Courts “will not find clear and unequivocal intent in broad and all-encompassing contract language that does not include specific language showing clear and unequivocal intent to indemnify the indemnitee’s own negligence.” FirstGroup America, 173 Wn.2d at 836 (citing Nw. Airlines, 104 Wn.2d at 155):

[Indemnitor] shall indemnify the [indemnitee] from and against any and all claims, demands, causes of action, suits or judgments (including costs and expenses incurred in connection therewith) for deaths or injuries to persons or for loss of or damage to property arising out of or in connection with the use and occupancy of the premises by [indemnitor], its agents, servants, employees or invitees whether or not caused by [indemnitee’s] negligence.

 The Court concluded that the indemnity clause “clearly includes coverage for the indemnitee’s negligence” and, therefore, required the indemnitor to indemnify the indemnitee for the indemnitee’s negligent acts.

 Partial Negligence

What is less clear in the cases is when an indemnitor has a duty to indemnify an indemnitee for the indemnitee’s concurrent negligence.

The Washington Supreme Court has held that indemnification for an indemnitor’s negligence—sole or partial—is required only if the indemnity clause “speak[s] to the negligence of the indemnitee.” Id. at 839. The Indemnity Clause in the Osborne case lacked language similar to that in the Northwest Airlinesindemnity clause, and did not contain any other language “clearly spell[ing] out” that indemnification was required for PS Business Parks’ negligence, whether sole or partial.

In FirstGroup America, the Supreme Court reaffirmed the rule that “the important question is whether the agreement clearly provides for indemnification when losses result from the indemnitee’s negligence. The agreement must speak to the negligence of the indemnitee.” FirstGroup America, 173 Wn.2d at 839. The Court was referring not just to the indemnitee’s sole negligence, but to any degree of negligence by the indemnitee.

The FirstGroup America Court then scrutinized the following indemnity clause:

 The [indemnitor] shall defend, indemnify and save harmless [the indemnitee] . . . from any and every claim and risk, including, but not limited to, suits or proceedings for bodily injuries . . . and all losses, damages, demands, suits, judgments and attorney fees, and other expenses of any kind, on account of all personal bodily injuries . . . property damages of any kind . . . in connection with the work performed under this contract, or caused or occasioned in whole or in part by reason of the presence of the [indemnitor] or its subcontractors, or their property, employees or agents, upon or in proximity to the property of [the indemnitee] . . . except only for those losses resulting solely from the negligence of [the indemnitee], its officers, employees and agents.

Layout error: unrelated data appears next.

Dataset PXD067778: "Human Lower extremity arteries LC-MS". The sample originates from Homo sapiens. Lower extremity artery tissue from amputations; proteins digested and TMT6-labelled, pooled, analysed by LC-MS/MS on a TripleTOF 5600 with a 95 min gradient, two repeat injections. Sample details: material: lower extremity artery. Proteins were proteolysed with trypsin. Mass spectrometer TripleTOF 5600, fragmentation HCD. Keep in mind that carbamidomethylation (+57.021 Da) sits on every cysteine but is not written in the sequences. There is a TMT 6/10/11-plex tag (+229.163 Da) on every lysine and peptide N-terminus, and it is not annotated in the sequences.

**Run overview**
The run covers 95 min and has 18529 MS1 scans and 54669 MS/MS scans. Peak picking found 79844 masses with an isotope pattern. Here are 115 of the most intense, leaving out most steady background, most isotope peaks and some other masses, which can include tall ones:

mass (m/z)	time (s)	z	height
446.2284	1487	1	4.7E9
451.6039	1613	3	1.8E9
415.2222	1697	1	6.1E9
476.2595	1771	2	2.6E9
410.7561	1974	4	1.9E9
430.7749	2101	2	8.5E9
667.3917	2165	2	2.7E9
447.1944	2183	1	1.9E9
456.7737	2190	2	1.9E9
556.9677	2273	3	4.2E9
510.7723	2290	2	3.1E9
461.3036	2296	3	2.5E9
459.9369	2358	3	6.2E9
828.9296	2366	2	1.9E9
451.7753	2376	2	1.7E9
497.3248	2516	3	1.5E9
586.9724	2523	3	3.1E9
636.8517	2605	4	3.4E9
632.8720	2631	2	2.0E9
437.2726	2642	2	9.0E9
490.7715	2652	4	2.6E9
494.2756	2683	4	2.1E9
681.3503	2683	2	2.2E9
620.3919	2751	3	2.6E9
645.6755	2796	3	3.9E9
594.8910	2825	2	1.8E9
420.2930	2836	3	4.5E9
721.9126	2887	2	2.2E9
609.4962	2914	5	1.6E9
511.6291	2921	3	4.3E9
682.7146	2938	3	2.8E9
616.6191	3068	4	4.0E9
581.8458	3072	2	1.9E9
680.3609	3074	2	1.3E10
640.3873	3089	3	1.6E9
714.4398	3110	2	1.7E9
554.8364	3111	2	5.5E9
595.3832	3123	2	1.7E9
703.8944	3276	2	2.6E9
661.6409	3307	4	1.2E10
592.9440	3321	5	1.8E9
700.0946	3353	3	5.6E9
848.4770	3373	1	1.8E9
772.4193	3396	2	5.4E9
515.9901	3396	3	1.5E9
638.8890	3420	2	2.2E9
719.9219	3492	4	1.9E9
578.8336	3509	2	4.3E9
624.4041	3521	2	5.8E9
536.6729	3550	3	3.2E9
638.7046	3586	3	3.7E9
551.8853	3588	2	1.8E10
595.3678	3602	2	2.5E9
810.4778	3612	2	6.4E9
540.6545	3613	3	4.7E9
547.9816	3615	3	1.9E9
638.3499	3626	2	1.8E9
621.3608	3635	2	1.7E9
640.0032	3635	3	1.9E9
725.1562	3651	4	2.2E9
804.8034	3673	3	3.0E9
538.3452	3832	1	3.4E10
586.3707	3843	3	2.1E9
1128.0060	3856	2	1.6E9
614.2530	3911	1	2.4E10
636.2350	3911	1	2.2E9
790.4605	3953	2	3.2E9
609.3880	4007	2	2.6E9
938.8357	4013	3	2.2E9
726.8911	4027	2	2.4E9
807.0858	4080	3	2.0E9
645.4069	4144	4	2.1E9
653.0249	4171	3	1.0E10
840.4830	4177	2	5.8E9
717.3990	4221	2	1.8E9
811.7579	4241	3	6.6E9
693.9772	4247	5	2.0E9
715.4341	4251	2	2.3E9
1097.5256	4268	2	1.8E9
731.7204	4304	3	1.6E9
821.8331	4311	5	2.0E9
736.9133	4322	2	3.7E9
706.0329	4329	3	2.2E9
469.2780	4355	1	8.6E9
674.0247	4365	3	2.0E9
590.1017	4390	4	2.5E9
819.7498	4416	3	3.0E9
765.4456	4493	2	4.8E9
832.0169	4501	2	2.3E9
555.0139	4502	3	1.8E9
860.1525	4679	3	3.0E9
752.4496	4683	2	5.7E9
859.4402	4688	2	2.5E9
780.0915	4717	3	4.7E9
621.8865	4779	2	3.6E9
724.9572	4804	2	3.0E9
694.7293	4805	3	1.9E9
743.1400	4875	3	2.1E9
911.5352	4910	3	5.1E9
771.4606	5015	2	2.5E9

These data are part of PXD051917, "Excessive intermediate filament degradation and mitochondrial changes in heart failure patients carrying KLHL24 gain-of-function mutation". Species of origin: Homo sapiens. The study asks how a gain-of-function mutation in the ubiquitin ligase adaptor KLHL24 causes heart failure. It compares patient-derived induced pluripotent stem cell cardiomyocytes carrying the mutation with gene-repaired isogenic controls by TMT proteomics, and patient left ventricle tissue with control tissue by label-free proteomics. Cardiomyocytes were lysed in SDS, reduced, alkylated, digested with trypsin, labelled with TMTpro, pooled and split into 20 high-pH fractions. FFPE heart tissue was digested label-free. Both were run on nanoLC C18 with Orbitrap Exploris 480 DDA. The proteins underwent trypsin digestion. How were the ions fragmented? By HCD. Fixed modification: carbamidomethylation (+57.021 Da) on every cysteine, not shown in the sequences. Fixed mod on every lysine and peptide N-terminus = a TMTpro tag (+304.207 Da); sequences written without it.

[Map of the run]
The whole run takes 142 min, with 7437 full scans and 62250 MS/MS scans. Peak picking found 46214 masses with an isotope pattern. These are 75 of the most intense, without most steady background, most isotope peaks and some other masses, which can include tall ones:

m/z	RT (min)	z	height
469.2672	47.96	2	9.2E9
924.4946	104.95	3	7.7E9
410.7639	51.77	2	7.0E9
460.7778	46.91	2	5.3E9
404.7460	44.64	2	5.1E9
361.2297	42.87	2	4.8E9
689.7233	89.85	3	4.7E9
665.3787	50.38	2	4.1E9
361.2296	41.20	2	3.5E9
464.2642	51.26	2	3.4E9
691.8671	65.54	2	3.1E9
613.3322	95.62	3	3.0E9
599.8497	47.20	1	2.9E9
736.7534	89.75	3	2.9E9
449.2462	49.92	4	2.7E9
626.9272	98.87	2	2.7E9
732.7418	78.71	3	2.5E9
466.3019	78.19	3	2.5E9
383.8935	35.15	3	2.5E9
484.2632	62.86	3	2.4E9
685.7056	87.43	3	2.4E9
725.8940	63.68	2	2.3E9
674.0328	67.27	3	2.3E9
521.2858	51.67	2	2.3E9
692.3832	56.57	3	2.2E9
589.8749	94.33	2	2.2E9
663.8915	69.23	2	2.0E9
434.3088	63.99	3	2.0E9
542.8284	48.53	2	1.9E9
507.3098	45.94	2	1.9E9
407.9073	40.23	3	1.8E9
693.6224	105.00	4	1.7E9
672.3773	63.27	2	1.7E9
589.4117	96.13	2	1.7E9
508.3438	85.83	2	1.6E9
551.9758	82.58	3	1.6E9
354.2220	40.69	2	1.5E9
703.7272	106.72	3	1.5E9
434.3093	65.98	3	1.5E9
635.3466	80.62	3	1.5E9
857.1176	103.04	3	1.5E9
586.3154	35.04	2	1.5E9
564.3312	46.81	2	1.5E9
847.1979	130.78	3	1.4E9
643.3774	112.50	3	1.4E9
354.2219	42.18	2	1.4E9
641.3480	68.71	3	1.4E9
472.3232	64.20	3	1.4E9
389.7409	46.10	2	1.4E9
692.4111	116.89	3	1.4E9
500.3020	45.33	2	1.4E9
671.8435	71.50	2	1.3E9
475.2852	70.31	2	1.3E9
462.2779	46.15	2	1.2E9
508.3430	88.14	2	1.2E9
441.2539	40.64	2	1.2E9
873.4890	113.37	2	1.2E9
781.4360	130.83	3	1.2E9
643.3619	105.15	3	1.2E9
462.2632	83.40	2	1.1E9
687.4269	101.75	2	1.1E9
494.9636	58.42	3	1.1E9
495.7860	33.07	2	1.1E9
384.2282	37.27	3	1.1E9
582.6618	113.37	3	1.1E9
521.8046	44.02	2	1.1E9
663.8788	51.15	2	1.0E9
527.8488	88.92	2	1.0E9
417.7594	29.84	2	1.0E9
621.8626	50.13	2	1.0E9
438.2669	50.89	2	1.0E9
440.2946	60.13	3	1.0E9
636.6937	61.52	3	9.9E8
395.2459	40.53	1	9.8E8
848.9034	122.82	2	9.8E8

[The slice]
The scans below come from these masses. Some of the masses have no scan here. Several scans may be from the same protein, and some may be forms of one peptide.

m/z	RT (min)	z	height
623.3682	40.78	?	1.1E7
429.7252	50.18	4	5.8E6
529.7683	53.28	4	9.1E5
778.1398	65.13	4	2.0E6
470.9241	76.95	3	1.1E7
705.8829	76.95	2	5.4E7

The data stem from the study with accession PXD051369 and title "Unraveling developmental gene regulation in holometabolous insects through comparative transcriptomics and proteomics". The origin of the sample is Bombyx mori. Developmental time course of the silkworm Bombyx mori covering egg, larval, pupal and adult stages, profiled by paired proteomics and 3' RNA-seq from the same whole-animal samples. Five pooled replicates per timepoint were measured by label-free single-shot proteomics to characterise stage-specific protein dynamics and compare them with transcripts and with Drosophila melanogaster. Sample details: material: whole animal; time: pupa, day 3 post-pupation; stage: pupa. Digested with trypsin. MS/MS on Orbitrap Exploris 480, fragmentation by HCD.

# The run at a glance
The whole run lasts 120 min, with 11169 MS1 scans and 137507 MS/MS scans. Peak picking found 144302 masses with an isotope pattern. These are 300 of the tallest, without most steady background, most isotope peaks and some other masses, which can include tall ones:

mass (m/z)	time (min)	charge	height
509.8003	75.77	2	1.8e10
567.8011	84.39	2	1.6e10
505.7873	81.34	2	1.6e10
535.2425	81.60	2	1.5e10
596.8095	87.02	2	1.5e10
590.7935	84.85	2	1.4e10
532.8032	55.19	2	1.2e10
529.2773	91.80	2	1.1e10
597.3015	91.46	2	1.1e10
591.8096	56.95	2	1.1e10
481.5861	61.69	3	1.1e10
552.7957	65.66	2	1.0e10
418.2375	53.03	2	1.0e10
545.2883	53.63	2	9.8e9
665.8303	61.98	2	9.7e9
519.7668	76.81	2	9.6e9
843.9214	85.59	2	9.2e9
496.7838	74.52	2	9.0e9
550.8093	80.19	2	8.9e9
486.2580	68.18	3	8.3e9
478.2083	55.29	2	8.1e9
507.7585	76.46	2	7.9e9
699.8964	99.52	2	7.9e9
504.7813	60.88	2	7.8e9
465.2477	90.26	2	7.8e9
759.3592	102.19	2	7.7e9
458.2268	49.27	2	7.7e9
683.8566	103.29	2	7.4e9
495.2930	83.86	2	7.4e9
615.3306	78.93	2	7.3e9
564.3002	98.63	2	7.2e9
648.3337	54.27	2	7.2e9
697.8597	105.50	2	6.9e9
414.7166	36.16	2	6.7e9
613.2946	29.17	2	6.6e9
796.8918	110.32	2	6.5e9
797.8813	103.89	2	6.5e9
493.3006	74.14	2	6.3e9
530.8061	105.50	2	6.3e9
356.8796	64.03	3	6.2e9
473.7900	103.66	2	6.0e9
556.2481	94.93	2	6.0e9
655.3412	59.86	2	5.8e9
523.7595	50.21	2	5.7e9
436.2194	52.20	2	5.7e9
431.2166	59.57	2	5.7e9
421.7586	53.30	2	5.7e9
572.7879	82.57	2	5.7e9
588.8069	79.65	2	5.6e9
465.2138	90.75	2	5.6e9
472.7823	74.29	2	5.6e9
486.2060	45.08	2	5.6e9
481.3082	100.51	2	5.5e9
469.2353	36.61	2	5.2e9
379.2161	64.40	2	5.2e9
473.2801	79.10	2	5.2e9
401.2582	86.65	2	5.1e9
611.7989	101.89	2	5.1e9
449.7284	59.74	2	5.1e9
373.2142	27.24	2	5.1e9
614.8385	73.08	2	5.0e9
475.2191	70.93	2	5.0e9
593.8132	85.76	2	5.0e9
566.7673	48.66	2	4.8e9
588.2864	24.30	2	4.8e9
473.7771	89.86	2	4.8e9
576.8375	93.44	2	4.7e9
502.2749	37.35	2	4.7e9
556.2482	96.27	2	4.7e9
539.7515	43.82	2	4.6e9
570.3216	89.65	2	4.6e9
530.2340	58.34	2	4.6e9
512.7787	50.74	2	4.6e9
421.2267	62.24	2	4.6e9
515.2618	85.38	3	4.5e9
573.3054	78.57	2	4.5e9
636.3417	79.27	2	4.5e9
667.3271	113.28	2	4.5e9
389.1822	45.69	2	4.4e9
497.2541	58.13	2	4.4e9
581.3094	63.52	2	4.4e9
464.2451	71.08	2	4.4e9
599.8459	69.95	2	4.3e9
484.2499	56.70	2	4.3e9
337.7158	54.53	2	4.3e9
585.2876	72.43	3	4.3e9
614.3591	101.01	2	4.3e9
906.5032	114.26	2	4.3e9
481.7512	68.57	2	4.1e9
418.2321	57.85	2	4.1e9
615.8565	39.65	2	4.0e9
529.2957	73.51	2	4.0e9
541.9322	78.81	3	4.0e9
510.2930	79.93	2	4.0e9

The Court concluded that this clause “expressly and specifically refer[red] to losses resulting from the sole negligence of the indemnitee.” “The language shows, that the parties consciously and deliberately considered the question of indemnity in connection with the indemnitee’s negligence” and only excludedsole negligence thus leaving concurrent negligence in the clause by omission from the exclusion.

Whereas the FirstGroup America indemnity clause “show[ed] clear and unequivocal intent to indemnify for loss resulting from negligence of the indemnitee,” the Indemnity Clause in this case does not evince any such intent. The Indemnity Clause does not even address acts by PS Business Parks. Thus, it cannot be said that RCAW is required to indemnify PS Business Parks for losses flowing from PS Business Parks’ sole or partial negligence.

Indeed, the Indemnity Clause in this case more closely resembles the clause fromJones v. Strom Construction Company, 84 Wn.2d 518, 527 P.2d 1115 (1974), which was discussed in FirstGroup America. The Jones indemnity clause read: 

[The indemnitor agrees] [t]o indemnify and save harmless the [indemnitee] from and against any and all suits, claims, actions, losses, costs, penalties, and damages, of whatsoever kind or nature, including attorney’s fees, arising out of, in connection with, or incident to the [indemnitor’s] performance of this Subcontract.

 Jones, 84 Wn.2d at 521.

Examining Jones, the FirstGroup America court explained that “[t]here was no language in the indemnity agreement in Jones that clearly spelled out any intent to indemnify in the event of the [indemnitee’s] negligence. The [indemnitee’s] conduct was never even addressed in the indemnity provision.FirstGroup America, 173 Wn.2d at 838.

 Conclusion

Like the clause in Jones, the Indemnity Clause in the ABC case did not “even address” the conduct of Business Park. As such, there was no indication that the parties intended for ABC to indemnify Business Park for its negligence, whether sole or partial. Because the Indemnity Clause was silent as to Business Park’s negligence, indemnification was triggered as a matter of law but only to the extent that ABC was partially negligent.